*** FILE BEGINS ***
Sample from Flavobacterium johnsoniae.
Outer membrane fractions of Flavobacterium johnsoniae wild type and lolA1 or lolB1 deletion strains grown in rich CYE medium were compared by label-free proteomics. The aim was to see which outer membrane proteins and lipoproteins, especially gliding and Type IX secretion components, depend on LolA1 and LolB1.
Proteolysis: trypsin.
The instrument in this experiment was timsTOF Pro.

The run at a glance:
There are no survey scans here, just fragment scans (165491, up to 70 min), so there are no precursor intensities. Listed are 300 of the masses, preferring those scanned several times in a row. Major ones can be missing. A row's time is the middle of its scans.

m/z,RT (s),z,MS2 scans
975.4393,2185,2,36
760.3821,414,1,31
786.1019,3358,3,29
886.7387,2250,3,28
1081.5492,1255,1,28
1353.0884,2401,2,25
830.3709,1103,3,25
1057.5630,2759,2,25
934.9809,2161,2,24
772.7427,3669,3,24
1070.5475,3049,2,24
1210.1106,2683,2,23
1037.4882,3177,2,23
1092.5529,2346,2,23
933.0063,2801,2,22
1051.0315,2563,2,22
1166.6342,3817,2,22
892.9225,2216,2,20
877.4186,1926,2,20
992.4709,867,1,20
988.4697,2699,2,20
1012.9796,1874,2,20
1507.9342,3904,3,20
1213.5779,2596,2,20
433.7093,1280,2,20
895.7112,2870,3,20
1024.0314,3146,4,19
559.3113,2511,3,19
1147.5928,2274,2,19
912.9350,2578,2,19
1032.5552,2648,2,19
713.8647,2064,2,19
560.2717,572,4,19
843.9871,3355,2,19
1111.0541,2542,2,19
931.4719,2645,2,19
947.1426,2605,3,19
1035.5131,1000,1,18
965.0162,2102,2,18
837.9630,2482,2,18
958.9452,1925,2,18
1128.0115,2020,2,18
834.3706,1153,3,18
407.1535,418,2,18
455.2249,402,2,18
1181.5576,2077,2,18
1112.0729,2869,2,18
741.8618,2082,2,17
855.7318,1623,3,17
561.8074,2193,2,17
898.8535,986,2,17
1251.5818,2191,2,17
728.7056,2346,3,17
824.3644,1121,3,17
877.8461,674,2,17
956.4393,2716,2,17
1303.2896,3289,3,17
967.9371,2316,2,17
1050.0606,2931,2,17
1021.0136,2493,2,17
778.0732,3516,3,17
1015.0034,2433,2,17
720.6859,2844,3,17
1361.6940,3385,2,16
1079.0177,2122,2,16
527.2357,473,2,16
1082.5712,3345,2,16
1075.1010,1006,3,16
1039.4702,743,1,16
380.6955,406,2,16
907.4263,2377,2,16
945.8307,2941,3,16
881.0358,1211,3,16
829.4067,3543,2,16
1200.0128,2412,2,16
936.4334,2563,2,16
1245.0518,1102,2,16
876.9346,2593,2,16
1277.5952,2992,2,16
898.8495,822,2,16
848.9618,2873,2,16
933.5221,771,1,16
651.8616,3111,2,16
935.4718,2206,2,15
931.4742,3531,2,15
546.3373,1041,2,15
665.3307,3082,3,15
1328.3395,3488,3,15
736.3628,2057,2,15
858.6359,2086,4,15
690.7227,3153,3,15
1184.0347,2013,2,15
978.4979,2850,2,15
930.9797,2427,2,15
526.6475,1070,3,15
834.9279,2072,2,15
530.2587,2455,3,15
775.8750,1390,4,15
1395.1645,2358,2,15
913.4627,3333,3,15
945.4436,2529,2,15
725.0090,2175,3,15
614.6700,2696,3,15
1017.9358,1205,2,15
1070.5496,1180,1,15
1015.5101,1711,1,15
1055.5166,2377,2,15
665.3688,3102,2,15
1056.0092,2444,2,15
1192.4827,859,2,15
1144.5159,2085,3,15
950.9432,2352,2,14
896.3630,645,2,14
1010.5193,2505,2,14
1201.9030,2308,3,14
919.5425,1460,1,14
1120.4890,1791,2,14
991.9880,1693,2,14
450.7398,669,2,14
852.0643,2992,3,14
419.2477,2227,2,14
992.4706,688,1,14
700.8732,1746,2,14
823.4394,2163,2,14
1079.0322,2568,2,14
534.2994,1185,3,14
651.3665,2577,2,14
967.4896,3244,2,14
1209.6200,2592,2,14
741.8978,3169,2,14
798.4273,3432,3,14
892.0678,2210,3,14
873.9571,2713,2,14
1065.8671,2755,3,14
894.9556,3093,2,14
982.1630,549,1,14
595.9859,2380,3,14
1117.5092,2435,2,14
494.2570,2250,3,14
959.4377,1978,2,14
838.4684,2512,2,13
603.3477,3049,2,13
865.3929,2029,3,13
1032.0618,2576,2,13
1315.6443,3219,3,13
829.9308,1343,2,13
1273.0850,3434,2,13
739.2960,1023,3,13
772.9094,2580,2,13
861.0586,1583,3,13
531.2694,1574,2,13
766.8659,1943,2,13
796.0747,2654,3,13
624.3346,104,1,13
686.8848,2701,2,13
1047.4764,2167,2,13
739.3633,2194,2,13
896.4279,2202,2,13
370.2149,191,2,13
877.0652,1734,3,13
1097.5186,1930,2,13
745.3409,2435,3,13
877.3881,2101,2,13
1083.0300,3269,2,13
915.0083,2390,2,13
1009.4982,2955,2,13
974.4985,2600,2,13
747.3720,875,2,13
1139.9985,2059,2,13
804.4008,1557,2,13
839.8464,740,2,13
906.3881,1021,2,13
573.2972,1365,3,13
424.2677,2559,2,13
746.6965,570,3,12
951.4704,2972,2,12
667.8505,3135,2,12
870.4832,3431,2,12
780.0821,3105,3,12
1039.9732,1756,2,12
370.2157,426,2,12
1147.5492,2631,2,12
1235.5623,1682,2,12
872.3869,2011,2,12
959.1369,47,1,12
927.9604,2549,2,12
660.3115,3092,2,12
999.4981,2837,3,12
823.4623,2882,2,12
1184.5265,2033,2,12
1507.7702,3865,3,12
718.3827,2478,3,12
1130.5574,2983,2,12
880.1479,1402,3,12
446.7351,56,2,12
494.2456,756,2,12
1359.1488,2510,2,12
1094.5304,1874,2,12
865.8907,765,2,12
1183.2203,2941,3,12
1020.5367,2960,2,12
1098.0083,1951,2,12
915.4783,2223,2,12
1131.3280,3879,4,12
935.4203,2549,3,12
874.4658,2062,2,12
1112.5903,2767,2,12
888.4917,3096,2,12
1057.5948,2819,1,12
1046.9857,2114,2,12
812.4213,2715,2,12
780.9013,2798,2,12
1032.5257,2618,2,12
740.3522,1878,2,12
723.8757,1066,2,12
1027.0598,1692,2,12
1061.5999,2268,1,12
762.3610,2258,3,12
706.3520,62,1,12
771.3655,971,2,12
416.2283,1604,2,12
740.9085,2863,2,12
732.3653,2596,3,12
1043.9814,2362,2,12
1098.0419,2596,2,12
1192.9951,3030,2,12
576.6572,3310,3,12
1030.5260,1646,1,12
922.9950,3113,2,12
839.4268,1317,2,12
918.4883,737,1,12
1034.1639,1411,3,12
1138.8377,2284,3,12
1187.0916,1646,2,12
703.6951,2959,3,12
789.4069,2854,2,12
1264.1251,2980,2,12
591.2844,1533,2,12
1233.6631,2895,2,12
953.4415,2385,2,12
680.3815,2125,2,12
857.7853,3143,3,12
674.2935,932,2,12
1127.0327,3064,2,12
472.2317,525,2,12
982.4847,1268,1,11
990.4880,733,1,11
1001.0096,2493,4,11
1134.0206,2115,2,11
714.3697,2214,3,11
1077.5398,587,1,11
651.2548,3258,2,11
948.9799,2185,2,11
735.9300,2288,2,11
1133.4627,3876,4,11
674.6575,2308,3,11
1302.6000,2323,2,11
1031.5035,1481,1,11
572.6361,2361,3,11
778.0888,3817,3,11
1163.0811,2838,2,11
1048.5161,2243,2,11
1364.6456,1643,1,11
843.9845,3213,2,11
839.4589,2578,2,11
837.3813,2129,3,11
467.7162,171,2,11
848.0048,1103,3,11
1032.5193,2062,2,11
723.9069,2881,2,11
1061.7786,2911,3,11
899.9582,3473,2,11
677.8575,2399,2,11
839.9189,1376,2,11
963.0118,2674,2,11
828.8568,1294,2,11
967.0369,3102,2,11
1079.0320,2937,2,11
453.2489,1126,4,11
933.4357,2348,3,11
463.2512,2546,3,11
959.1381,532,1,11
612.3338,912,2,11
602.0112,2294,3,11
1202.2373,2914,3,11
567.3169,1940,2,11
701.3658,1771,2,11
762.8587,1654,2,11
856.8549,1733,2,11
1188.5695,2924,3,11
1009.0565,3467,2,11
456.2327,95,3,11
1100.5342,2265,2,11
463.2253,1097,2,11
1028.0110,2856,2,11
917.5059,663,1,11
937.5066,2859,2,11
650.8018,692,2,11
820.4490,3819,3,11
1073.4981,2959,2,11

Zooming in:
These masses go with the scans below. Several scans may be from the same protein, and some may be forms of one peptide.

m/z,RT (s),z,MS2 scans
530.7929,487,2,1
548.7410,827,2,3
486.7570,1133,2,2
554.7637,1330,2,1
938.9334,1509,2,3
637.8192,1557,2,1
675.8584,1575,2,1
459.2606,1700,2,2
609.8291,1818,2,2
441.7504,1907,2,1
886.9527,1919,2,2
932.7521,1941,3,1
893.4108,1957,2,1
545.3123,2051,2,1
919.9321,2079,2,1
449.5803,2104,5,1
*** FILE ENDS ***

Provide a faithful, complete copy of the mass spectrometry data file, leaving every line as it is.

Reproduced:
Sample from Flavobacterium johnsoniae.
Outer membrane fractions of Flavobacterium johnsoniae wild type and lolA1 or lolB1 deletion strains grown in rich CYE medium were compared by label-free proteomics. The aim was to see which outer membrane proteins and lipoproteins, especially gliding and Type IX secretion components, depend on LolA1 and LolB1.
Proteolysis: trypsin.
The instrument in this experiment was timsTOF Pro.

The run at a glance:
There are no survey scans here, just fragment scans (165491, up to 70 min), so there are no precursor intensities. Listed are 300 of the masses, preferring those scanned several times in a row. Major ones can be missing. A row's time is the middle of its scans.

m/z,RT (s),z,MS2 scans
975.4393,2185,2,36
760.3821,414,1,31
786.1019,3358,3,29
886.7387,2250,3,28
1081.5492,1255,1,28
1353.0884,2401,2,25
830.3709,1103,3,25
1057.5630,2759,2,25
934.9809,2161,2,24
772.7427,3669,3,24
1070.5475,3049,2,24
1210.1106,2683,2,23
1037.4882,3177,2,23
1092.5529,2346,2,23
933.0063,2801,2,22
1051.0315,2563,2,22
1166.6342,3817,2,22
892.9225,2216,2,20
877.4186,1926,2,20
992.4709,867,1,20
988.4697,2699,2,20
1012.9796,1874,2,20
1507.9342,3904,3,20
1213.5779,2596,2,20
433.7093,1280,2,20
895.7112,2870,3,20
1024.0314,3146,4,19
559.3113,2511,3,19
1147.5928,2274,2,19
912.9350,2578,2,19
1032.5552,2648,2,19
713.8647,2064,2,19
560.2717,572,4,19
843.9871,3355,2,19
1111.0541,2542,2,19
931.4719,2645,2,19
947.1426,2605,3,19
1035.5131,1000,1,18
965.0162,2102,2,18
837.9630,2482,2,18
958.9452,1925,2,18
1128.0115,2020,2,18
834.3706,1153,3,18
407.1535,418,2,18
455.2249,402,2,18
1181.5576,2077,2,18
1112.0729,2869,2,18
741.8618,2082,2,17
855.7318,1623,3,17
561.8074,2193,2,17
898.8535,986,2,17
1251.5818,2191,2,17
728.7056,2346,3,17
824.3644,1121,3,17
877.8461,674,2,17
956.4393,2716,2,17
1303.2896,3289,3,17
967.9371,2316,2,17
1050.0606,2931,2,17
1021.0136,2493,2,17
778.0732,3516,3,17
1015.0034,2433,2,17
720.6859,2844,3,17
1361.6940,3385,2,16
1079.0177,2122,2,16
527.2357,473,2,16
1082.5712,3345,2,16
1075.1010,1006,3,16
1039.4702,743,1,16
380.6955,406,2,16
907.4263,2377,2,16
945.8307,2941,3,16
881.0358,1211,3,16
829.4067,3543,2,16
1200.0128,2412,2,16
936.4334,2563,2,16
1245.0518,1102,2,16
876.9346,2593,2,16
1277.5952,2992,2,16
898.8495,822,2,16
848.9618,2873,2,16
933.5221,771,1,16
651.8616,3111,2,16
935.4718,2206,2,15
931.4742,3531,2,15
546.3373,1041,2,15
665.3307,3082,3,15
1328.3395,3488,3,15
736.3628,2057,2,15
858.6359,2086,4,15
690.7227,3153,3,15
1184.0347,2013,2,15
978.4979,2850,2,15
930.9797,2427,2,15
526.6475,1070,3,15
834.9279,2072,2,15
530.2587,2455,3,15
775.8750,1390,4,15
1395.1645,2358,2,15
913.4627,3333,3,15
945.4436,2529,2,15
725.0090,2175,3,15
614.6700,2696,3,15
1017.9358,1205,2,15
1070.5496,1180,1,15
1015.5101,1711,1,15
1055.5166,2377,2,15
665.3688,3102,2,15
1056.0092,2444,2,15
1192.4827,859,2,15
1144.5159,2085,3,15
950.9432,2352,2,14
896.3630,645,2,14
1010.5193,2505,2,14
1201.9030,2308,3,14
919.5425,1460,1,14
1120.4890,1791,2,14
991.9880,1693,2,14
450.7398,669,2,14
852.0643,2992,3,14
419.2477,2227,2,14
992.4706,688,1,14
700.8732,1746,2,14
823.4394,2163,2,14
1079.0322,2568,2,14
534.2994,1185,3,14
651.3665,2577,2,14
967.4896,3244,2,14
1209.6200,2592,2,14
741.8978,3169,2,14
798.4273,3432,3,14
892.0678,2210,3,14
873.9571,2713,2,14
1065.8671,2755,3,14
894.9556,3093,2,14
982.1630,549,1,14
595.9859,2380,3,14
1117.5092,2435,2,14
494.2570,2250,3,14
959.4377,1978,2,14
838.4684,2512,2,13
603.3477,3049,2,13
865.3929,2029,3,13
1032.0618,2576,2,13
1315.6443,3219,3,13
829.9308,1343,2,13
1273.0850,3434,2,13
739.2960,1023,3,13
772.9094,2580,2,13
861.0586,1583,3,13
531.2694,1574,2,13
766.8659,1943,2,13
796.0747,2654,3,13
624.3346,104,1,13
686.8848,2701,2,13
1047.4764,2167,2,13
739.3633,2194,2,13
896.4279,2202,2,13
370.2149,191,2,13
877.0652,1734,3,13
1097.5186,1930,2,13
745.3409,2435,3,13
877.3881,2101,2,13
1083.0300,3269,2,13
915.0083,2390,2,13
1009.4982,2955,2,13
974.4985,2600,2,13
747.3720,875,2,13
1139.9985,2059,2,13
804.4008,1557,2,13
839.8464,740,2,13
906.3881,1021,2,13
573.2972,1365,3,13
424.2677,2559,2,13
746.6965,570,3,12
951.4704,2972,2,12
667.8505,3135,2,12
870.4832,3431,2,12
780.0821,3105,3,12
1039.9732,1756,2,12
370.2157,426,2,12
1147.5492,2631,2,12
1235.5623,1682,2,12
872.3869,2011,2,12
959.1369,47,1,12
927.9604,2549,2,12
660.3115,3092,2,12
999.4981,2837,3,12
823.4623,2882,2,12
1184.5265,2033,2,12
1507.7702,3865,3,12
718.3827,2478,3,12
1130.5574,2983,2,12
880.1479,1402,3,12
446.7351,56,2,12
494.2456,756,2,12
1359.1488,2510,2,12
1094.5304,1874,2,12
865.8907,765,2,12
1183.2203,2941,3,12
1020.5367,2960,2,12
1098.0083,1951,2,12
915.4783,2223,2,12
1131.3280,3879,4,12
935.4203,2549,3,12
874.4658,2062,2,12
1112.5903,2767,2,12
888.4917,3096,2,12
1057.5948,2819,1,12
1046.9857,2114,2,12
812.4213,2715,2,12
780.9013,2798,2,12
1032.5257,2618,2,12
740.3522,1878,2,12
723.8757,1066,2,12
1027.0598,1692,2,12
1061.5999,2268,1,12
762.3610,2258,3,12
706.3520,62,1,12
771.3655,971,2,12
416.2283,1604,2,12
740.9085,2863,2,12
732.3653,2596,3,12
1043.9814,2362,2,12
1098.0419,2596,2,12
1192.9951,3030,2,12
576.6572,3310,3,12
1030.5260,1646,1,12
922.9950,3113,2,12
839.4268,1317,2,12
918.4883,737,1,12
1034.1639,1411,3,12
1138.8377,2284,3,12
1187.0916,1646,2,12
703.6951,2959,3,12
789.4069,2854,2,12
1264.1251,2980,2,12
591.2844,1533,2,12
1233.6631,2895,2,12
953.4415,2385,2,12
680.3815,2125,2,12
857.7853,3143,3,12
674.2935,932,2,12
1127.0327,3064,2,12
472.2317,525,2,12
982.4847,1268,1,11
990.4880,733,1,11
1001.0096,2493,4,11
1134.0206,2115,2,11
714.3697,2214,3,11
1077.5398,587,1,11
651.2548,3258,2,11
948.9799,2185,2,11
735.9300,2288,2,11
1133.4627,3876,4,11
674.6575,2308,3,11
1302.6000,2323,2,11
1031.5035,1481,1,11
572.6361,2361,3,11
778.0888,3817,3,11
1163.0811,2838,2,11
1048.5161,2243,2,11
1364.6456,1643,1,11
843.9845,3213,2,11
839.4589,2578,2,11
837.3813,2129,3,11
467.7162,171,2,11
848.0048,1103,3,11
1032.5193,2062,2,11
723.9069,2881,2,11
1061.7786,2911,3,11
899.9582,3473,2,11
677.8575,2399,2,11
839.9189,1376,2,11
963.0118,2674,2,11
828.8568,1294,2,11
967.0369,3102,2,11
1079.0320,2937,2,11
453.2489,1126,4,11
933.4357,2348,3,11
463.2512,2546,3,11
959.1381,532,1,11
612.3338,912,2,11
602.0112,2294,3,11
1202.2373,2914,3,11
567.3169,1940,2,11
701.3658,1771,2,11
762.8587,1654,2,11
856.8549,1733,2,11
1188.5695,2924,3,11
1009.0565,3467,2,11
456.2327,95,3,11
1100.5342,2265,2,11
463.2253,1097,2,11
1028.0110,2856,2,11
917.5059,663,1,11
937.5066,2859,2,11
650.8018,692,2,11
820.4490,3819,3,11
1073.4981,2959,2,11

Zooming in:
These masses go with the scans below. Several scans may be from the same protein, and some may be forms of one peptide.

m/z,RT (s),z,MS2 scans
530.7929,487,2,1
548.7410,827,2,3
486.7570,1133,2,2
554.7637,1330,2,1
938.9334,1509,2,3
637.8192,1557,2,1
675.8584,1575,2,1
459.2606,1700,2,2
609.8291,1818,2,2
441.7504,1907,2,1
886.9527,1919,2,2
932.7521,1941,3,1
893.4108,1957,2,1
545.3123,2051,2,1
919.9321,2079,2,1
449.5803,2104,5,1